Massively OP’s 2020 Awards: Biggest MMO Blunder of 2020


MassivelyOP’s end-of-the-year awards for 2020 continue today with our award for Biggest MMO Industry Blunder of 2020, which was awarded to Blizzard last year thanks to the multi-month Blitzchung fiasco. This isn’t a meta-award we particularly enjoy giving, but we think this type of accountability is a fitting complement to praising trends and big stories: Identifying where the industry went wrong this this year is crucial to both avoiding these genre trainwrecks and preparing for them in the future.

And the MassivelyOP staff pick for the Biggest MMO Industry Blunder of 2020 is…


Andy McAdams: The Epic-Apple kerfuffle. Maybe 2020 (and 2019 and 2018) has desensitized me towards blunders, or maybe as I don’t play a SSG game it impacted me less, but the LOTRO stuff didn’t even enter my mind.

Brianna Royce: LOTRO is actually getting several positive nominations from me this year, so it pains me to give it a bad one here, but let’s be real: Standing Stone, or Daybreak if Daybreak is the one giving these orders, absolutely squandered the mountains of goodwill it generated in giving away content during COVID. Players might have forgiven the multiple weeks of technical snafus and crashing and downtime (and even a rollback for one unlucky DDO server) but for the abysmal communication along the way. Then it topped it all over with a seriously gross monetization shift meant to wring cash out of the most loyal players with blatant lies about a skimpy paid patch being an “expansion.” The studio head’s belated candor at the very end of the year may have assuaged some of my frustration, but it doesn’t make up for the blunders along the way. These were huge screw-ups from a game people love to love. I hope SSG reflects on them.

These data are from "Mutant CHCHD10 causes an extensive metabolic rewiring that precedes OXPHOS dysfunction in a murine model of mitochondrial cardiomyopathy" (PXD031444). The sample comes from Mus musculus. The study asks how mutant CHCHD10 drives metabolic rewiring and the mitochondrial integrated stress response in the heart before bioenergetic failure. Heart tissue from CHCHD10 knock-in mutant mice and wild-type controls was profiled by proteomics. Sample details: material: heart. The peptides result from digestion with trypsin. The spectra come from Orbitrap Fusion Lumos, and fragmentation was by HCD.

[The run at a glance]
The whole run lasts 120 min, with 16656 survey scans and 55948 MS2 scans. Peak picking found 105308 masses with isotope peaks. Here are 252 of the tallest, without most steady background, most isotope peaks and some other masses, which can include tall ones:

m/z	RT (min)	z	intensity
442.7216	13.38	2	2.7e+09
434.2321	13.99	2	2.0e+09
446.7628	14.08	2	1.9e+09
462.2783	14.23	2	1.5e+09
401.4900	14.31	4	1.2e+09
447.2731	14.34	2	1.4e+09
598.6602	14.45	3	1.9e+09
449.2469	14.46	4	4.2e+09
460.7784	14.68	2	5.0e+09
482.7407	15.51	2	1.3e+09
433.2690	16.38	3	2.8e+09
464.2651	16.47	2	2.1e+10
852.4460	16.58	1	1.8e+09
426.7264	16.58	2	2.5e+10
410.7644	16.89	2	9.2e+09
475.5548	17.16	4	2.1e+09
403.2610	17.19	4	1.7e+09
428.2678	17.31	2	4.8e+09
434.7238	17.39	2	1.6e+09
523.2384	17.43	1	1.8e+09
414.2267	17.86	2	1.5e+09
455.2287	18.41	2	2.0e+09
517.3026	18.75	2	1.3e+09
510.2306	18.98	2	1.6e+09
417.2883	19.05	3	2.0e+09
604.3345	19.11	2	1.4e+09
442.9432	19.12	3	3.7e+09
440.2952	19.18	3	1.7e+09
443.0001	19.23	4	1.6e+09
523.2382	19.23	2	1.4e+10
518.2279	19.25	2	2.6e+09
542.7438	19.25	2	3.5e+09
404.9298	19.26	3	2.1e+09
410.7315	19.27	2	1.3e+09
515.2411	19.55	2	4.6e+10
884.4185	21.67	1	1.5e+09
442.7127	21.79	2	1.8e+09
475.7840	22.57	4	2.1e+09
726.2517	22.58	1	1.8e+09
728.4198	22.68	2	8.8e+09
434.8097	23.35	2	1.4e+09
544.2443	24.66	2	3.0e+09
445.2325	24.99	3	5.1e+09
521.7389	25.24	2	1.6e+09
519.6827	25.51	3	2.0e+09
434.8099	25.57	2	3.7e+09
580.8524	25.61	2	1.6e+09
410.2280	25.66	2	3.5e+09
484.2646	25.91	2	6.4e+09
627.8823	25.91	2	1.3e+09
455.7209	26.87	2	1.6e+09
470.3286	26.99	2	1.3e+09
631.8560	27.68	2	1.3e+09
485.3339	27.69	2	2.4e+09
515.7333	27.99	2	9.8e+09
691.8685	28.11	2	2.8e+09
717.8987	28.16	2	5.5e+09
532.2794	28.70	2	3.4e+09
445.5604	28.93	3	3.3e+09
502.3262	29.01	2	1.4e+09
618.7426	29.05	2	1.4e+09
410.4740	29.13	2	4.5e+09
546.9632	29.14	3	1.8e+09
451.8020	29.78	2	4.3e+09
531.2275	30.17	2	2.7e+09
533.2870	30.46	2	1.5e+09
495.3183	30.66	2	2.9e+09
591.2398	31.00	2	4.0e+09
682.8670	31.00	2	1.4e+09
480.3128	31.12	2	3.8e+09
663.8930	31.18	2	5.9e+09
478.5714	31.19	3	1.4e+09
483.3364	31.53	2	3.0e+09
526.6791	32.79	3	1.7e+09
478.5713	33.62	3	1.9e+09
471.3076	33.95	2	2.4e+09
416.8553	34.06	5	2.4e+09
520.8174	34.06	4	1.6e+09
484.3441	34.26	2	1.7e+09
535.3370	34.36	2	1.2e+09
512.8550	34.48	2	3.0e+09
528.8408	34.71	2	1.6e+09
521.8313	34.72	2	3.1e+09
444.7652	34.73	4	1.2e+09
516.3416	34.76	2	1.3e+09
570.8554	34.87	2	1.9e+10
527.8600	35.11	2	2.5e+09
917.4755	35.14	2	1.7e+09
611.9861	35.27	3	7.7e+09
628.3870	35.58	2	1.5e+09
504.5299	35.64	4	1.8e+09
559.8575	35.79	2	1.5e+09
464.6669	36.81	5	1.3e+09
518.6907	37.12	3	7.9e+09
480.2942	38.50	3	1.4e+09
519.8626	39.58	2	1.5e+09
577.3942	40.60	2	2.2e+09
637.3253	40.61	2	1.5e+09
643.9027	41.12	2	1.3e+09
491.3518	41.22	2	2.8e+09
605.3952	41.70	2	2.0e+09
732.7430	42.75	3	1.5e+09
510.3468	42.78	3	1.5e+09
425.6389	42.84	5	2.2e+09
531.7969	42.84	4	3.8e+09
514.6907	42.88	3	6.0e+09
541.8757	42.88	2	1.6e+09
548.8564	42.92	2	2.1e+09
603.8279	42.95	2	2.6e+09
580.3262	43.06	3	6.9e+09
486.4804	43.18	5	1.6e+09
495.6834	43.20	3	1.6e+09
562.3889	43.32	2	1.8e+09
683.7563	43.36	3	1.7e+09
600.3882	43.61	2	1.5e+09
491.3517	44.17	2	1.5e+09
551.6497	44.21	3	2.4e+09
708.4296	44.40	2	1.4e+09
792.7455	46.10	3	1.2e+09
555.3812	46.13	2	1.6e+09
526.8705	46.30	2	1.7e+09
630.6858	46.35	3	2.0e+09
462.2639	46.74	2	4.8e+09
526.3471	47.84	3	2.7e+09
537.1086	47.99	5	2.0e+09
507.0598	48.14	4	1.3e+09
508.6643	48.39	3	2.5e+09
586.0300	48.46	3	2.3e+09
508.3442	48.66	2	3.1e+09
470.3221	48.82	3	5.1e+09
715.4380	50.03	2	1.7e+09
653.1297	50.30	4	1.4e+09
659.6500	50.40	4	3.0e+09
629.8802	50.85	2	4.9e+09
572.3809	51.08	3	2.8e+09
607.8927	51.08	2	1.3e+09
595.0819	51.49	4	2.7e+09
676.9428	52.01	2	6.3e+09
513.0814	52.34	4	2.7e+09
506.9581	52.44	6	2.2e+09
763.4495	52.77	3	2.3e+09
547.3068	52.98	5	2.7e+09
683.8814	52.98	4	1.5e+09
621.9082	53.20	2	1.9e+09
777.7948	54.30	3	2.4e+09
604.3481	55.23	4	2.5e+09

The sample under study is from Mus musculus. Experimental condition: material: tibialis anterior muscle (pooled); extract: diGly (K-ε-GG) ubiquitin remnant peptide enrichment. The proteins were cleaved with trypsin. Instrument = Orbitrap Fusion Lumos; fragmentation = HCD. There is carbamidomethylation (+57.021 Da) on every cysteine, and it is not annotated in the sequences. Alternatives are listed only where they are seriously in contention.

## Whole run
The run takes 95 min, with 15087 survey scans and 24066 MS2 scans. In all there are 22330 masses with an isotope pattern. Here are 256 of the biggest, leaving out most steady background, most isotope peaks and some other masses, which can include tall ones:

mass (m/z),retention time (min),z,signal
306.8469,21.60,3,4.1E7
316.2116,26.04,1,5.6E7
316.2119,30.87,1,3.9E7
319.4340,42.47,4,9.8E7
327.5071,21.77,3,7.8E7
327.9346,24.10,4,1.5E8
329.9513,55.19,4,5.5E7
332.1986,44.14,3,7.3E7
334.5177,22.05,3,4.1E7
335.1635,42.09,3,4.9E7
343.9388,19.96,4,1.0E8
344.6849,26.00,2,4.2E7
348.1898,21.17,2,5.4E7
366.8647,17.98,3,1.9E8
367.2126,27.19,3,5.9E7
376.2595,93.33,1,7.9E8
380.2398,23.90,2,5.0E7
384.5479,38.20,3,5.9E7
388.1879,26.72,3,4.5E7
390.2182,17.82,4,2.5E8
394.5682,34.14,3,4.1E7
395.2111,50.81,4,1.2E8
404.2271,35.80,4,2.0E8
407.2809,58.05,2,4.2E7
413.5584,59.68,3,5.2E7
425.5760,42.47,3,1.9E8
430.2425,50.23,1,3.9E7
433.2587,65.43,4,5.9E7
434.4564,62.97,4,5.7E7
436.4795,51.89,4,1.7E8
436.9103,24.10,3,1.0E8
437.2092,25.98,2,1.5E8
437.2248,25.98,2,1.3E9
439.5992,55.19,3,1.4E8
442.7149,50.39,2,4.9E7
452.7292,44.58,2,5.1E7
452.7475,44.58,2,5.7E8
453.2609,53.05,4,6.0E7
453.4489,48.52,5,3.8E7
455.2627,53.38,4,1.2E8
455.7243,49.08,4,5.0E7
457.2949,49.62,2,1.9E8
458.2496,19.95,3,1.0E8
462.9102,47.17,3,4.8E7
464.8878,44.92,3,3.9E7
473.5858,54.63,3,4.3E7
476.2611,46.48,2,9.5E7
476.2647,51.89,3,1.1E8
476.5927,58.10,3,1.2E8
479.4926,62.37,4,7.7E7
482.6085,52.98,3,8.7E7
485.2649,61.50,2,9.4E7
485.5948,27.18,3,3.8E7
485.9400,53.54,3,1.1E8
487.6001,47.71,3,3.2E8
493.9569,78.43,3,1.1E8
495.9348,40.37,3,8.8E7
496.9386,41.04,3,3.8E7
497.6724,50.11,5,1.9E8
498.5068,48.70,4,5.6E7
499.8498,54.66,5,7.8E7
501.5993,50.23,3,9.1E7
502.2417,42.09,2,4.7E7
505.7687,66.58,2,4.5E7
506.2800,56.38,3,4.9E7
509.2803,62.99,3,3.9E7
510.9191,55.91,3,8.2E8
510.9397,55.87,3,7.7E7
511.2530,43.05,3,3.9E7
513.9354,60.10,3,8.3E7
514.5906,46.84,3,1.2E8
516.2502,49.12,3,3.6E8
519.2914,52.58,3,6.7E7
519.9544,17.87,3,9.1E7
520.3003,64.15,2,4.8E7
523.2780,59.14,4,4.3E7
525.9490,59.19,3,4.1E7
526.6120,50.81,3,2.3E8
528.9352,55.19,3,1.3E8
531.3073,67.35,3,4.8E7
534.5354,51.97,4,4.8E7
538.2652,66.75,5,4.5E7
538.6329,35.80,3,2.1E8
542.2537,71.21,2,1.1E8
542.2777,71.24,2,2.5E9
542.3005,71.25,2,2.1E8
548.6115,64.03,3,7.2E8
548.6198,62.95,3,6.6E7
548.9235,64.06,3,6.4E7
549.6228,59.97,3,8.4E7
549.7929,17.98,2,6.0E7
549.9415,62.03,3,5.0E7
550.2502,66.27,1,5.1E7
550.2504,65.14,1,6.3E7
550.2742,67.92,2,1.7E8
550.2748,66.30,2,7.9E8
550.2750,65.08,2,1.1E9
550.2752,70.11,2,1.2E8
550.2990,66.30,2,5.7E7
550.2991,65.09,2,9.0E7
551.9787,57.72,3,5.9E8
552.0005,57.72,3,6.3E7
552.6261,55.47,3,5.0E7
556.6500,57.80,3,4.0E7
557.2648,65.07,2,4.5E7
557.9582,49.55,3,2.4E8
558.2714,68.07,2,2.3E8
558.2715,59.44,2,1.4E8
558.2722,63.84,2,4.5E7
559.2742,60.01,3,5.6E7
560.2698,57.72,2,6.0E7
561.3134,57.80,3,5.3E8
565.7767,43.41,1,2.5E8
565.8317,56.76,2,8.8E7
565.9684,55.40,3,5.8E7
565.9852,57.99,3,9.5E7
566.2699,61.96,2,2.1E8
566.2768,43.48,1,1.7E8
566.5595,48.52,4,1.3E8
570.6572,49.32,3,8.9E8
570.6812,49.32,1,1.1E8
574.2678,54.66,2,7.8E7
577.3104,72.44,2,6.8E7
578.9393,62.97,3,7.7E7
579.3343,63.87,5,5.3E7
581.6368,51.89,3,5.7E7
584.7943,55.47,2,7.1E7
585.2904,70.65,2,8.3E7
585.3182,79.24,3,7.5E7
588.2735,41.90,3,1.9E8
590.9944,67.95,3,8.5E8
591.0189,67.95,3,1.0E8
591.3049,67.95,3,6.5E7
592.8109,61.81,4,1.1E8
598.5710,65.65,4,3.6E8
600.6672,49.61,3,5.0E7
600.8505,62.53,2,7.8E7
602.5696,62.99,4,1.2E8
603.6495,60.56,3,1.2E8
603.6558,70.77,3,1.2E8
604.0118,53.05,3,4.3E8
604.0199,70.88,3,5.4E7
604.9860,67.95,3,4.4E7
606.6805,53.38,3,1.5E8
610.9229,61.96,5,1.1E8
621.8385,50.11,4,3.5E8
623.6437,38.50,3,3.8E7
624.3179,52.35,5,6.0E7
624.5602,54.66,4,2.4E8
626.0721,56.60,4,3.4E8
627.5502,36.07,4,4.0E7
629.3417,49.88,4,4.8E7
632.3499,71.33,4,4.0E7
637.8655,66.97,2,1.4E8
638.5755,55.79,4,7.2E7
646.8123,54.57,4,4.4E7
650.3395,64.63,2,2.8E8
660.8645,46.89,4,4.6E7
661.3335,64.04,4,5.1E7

Carlo Lacsina: The time LOTRO was down for what felt like an age. Holy crud, I don’t play LOTRO personally, but I just felt so bad for the people who couldn’t play their favorite MMO. Imagine the anxiety players probably had over the server going down permanently and losing their character forever!

Chris Neal: SSG bellyflopping with LOTRO. As I’ve said before, this communication clownshow and the subsequent disappointment that was the not-expansion expansion was bad enough that I didn’t want to offer sub money that I was wasting on SWTOR to SSG out of sheer principle. SSG made a dog’s breakfast out of LOTRO so hard that someone who doesn’t even play their game wasn’t about to award them money for it. And I don’t think I was alone in that sentiment, either. And for my runner-up, Camelot Unchained’s Final Stand Ragnarok. Hoo boy oh boy, was this just a bad look. Not to insinuate that City State Entertainment shouldn’t be allowed to make more than one game, but the timeline on Camelot Unchained’s release already felt extremely shaky, so to announce that the studio was working on a second title at the same time really did at least feel like a rug pulling moment even if it wasn’t meant to be. Mostly, though, I feel bad for Jacobs, who has appeared subsequently more worn down over the course of the year.

Eliot Lefebvre: The world was covered in death, and then SSG managed to show off all of the great content it has for years with a remarkably generous offer for Lord of the Rings Online. And then they spent the back half of the year pissing away literally all of that goodwill through a sequence of actions that couldn’t be more efficient if they tried. Seriously, who charges money for a content patch?